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Mozart’s 'Viennese' Sonatas for Keyboard and Violin according to Ferdinand David: A survey of editorial and violin performance practices

Stowell, Robin 2012. Mozart’s 'Viennese' Sonatas for Keyboard and Violin according to Ferdinand David: A survey of editorial and violin performance practices. In: Harlow, Martin ed. Mozart's Chamber Music with Keyboard, Cambridge: Cambridge University Press, pp. 69-103.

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Abstract

Sources such as the Allgemeine musikalische Zeitung, the Neue Zeitschrift für Musik and Felix Mendelssohn’s own correspondence record that Mendelssohn performed a number of Mozart’s sonatas for keyboard and violin with Spohr’s pupil Ferdinand David in Leipzig in the early 1840s. David later produced an edition of Mozart’s works in the genre, published by Breitkopf und Härtel. This chapter focuses on David’s edition of the sonatas that Mozart composed in Vienna between 1781 and 1788 (i.e from the B flat major Sonata K.378 onwards), examining some of its implications principally for violin performance practice. While these editions are substantially faithful and accurate with regard to note-durations and pitches (although David does introduce, for example, some ossia passages), there are numerous examples where matters of phrasing, articulation and expression (indications of tempo variation and other interpretative detail as well as dynamic markings) differ substantially from the most authoritative textual sources. David’s fingering annotations will give rise to a discussion of his approaches to shifting, including his use of portamento as an aesthetic resource, the cultivation of una corda playing for timbral effect, and the incidence of natural harmonics and/or open strings to assist the position change (which in turn has implications for his vibrato usage). David’s approach to right-hand technique will also be explored, including his predilection for on-the-string bowings and a range of détaché strokes (and in what would appear to modern violinists to be in an unorthodox part of the bow), his use of slurred staccato, the range and meaning of his various other bowing indications (e.g. dots, strokes and other markings) and his evident overall aim to cultivate a legato, singing style. A style of performance far removed from that of Mozart’s time will be revealed.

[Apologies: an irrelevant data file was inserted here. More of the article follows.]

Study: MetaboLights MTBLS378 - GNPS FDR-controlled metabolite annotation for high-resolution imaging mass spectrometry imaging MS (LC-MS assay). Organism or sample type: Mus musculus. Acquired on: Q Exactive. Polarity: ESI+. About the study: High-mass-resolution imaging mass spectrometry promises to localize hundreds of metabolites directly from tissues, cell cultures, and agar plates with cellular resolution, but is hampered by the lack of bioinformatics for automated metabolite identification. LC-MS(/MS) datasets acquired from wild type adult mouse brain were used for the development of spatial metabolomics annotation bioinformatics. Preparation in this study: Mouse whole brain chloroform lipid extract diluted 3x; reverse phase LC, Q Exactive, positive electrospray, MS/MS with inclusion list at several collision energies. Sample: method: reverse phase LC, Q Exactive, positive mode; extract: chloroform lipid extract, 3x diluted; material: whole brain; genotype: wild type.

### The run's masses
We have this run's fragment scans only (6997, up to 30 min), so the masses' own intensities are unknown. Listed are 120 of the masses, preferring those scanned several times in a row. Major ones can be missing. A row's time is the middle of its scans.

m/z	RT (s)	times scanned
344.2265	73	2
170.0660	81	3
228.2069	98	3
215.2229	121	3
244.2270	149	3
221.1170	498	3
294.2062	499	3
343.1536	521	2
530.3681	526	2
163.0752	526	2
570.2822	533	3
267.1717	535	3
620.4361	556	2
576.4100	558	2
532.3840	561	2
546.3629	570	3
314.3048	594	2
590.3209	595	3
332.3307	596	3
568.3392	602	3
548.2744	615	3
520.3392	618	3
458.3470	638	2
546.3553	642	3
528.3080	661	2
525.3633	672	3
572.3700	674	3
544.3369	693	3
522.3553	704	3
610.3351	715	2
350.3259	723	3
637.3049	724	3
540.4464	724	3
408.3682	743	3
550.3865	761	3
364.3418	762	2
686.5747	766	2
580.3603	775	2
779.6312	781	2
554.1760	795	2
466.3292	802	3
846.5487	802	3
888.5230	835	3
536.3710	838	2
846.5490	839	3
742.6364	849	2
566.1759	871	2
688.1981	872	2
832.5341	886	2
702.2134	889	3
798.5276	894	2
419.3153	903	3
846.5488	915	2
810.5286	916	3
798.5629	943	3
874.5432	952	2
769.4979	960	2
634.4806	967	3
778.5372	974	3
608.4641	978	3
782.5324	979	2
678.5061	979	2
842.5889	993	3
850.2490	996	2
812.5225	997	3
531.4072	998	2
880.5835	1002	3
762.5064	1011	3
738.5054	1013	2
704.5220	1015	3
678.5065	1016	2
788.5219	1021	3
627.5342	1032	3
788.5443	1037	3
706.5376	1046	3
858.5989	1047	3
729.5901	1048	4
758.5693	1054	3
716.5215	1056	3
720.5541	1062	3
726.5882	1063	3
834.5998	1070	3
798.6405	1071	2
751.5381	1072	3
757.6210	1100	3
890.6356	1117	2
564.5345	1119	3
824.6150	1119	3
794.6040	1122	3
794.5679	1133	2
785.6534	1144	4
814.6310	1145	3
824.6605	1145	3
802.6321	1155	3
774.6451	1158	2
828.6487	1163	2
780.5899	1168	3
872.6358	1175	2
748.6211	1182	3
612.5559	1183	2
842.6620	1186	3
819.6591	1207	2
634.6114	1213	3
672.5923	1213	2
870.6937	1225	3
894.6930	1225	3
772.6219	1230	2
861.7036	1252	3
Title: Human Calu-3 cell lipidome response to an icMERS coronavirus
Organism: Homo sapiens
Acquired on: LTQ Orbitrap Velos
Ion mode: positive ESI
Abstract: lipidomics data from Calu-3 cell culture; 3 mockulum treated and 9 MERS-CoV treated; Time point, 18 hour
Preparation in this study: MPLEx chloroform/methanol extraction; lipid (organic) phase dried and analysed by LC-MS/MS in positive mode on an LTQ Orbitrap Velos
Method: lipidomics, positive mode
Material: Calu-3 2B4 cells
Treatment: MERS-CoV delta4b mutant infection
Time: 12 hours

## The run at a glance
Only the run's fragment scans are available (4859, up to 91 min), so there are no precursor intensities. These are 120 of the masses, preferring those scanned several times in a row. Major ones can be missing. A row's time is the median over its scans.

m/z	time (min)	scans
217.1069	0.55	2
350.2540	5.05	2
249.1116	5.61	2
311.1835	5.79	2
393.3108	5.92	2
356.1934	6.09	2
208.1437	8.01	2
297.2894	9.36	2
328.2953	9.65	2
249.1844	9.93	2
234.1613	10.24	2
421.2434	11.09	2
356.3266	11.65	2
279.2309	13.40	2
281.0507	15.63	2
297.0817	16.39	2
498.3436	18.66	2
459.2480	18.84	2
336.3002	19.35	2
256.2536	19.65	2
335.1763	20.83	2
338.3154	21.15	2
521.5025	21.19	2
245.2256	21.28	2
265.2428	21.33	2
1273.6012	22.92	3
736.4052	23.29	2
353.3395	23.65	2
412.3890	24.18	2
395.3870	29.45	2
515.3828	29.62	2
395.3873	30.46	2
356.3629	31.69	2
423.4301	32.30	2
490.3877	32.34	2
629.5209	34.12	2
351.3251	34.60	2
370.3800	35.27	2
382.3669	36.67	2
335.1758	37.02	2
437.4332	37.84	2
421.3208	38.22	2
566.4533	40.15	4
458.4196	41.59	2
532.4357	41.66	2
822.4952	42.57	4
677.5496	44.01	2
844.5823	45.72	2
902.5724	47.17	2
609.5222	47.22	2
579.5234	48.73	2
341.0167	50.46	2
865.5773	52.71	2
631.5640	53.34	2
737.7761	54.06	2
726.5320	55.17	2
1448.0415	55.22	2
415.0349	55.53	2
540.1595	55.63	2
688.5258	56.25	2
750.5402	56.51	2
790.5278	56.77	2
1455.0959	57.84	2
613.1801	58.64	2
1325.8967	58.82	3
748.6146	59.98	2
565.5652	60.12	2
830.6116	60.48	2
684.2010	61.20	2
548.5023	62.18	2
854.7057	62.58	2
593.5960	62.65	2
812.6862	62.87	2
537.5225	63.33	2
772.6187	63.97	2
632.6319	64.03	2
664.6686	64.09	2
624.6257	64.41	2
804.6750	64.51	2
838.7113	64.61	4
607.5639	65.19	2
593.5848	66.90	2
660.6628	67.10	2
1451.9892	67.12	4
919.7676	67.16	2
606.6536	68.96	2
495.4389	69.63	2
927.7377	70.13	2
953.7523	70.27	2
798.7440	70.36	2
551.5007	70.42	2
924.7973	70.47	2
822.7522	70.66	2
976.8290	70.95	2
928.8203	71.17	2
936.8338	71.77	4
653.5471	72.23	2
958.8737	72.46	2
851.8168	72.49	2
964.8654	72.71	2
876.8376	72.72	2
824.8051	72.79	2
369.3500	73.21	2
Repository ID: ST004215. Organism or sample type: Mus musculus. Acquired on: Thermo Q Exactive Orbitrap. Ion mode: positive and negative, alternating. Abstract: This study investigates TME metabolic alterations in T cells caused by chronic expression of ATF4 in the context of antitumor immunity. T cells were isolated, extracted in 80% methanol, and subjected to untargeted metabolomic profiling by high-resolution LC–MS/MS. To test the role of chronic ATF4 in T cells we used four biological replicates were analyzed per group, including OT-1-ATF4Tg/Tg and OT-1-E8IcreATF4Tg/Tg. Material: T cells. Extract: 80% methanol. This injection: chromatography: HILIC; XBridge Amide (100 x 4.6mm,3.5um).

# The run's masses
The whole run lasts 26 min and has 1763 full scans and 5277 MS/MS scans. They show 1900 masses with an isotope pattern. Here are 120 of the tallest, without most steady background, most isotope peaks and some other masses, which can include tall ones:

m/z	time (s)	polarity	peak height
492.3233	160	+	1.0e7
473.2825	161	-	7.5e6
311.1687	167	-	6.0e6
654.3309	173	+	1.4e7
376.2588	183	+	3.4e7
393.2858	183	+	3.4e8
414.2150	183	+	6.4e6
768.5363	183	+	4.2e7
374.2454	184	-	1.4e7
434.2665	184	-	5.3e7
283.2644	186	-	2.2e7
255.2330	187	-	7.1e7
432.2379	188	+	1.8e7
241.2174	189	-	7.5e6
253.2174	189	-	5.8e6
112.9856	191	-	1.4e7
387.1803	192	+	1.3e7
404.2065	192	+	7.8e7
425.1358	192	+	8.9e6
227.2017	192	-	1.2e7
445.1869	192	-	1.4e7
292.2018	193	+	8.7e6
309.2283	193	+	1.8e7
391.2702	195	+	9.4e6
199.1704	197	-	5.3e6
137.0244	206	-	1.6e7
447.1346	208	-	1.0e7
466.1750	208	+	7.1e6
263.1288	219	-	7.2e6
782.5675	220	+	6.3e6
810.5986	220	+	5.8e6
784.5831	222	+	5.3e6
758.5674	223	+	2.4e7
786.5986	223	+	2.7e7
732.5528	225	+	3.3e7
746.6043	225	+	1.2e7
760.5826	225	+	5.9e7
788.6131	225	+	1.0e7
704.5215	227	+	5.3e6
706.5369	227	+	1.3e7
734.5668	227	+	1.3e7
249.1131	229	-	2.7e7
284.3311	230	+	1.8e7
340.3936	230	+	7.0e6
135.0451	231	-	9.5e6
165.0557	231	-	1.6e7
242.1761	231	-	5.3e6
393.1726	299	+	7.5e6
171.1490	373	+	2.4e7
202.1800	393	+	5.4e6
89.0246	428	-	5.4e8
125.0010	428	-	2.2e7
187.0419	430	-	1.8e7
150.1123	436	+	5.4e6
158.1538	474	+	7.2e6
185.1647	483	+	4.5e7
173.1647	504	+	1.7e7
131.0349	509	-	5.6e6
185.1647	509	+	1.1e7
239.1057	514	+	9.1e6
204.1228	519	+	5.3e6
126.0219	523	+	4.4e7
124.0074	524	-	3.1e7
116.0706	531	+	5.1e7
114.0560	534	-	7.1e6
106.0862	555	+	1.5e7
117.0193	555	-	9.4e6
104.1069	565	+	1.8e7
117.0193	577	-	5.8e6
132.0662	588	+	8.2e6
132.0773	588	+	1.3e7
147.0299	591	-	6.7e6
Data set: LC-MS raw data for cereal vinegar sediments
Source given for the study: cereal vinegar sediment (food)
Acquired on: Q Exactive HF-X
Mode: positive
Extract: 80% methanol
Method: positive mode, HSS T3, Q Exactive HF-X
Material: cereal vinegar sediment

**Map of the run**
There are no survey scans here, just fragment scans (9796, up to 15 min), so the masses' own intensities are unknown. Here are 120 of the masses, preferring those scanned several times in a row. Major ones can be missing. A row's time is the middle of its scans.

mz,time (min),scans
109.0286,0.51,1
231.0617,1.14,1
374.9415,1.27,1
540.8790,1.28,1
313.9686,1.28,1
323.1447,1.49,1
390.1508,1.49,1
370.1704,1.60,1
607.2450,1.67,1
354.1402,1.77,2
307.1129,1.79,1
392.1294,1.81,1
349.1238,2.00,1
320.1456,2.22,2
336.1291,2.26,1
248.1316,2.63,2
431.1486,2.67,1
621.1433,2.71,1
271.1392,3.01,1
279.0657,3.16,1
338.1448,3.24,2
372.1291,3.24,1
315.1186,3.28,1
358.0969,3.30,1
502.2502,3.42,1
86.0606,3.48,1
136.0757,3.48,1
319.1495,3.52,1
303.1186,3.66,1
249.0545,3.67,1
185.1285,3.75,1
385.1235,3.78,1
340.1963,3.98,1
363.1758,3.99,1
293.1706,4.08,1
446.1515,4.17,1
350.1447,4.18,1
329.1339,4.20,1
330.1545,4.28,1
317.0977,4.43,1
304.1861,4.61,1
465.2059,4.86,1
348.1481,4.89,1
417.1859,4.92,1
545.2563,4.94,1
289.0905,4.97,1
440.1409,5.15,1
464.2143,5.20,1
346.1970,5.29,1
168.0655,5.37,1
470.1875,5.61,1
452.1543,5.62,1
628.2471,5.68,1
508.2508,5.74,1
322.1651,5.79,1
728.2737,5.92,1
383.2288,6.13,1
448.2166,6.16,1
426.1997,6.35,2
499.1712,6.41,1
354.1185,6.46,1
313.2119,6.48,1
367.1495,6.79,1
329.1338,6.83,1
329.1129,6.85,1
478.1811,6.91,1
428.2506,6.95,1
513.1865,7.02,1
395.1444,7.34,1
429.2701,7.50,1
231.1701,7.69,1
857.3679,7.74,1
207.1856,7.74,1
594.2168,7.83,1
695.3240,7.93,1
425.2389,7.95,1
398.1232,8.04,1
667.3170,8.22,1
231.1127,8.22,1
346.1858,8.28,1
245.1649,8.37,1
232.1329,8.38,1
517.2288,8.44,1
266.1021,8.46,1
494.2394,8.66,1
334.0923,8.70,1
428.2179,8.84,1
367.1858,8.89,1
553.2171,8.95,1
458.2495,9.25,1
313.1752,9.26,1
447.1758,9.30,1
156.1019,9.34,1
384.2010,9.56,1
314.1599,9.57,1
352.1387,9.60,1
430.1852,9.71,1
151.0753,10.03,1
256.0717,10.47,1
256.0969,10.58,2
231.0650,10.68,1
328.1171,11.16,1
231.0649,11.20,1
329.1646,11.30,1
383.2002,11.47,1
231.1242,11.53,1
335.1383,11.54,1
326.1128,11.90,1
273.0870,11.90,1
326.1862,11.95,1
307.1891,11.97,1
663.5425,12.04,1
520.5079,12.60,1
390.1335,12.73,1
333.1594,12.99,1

Item Type: Book Section
Date Type: Publication
Status: Published
Schools: Music
Subjects: M Music and Books on Music > ML Literature of music
Publisher: Cambridge University Press
ISBN: 9781107002487
Related URLs:
Last Modified: 04 Jun 2017 02:59
URI: http://orca.cf.ac.uk/id/eprint/15088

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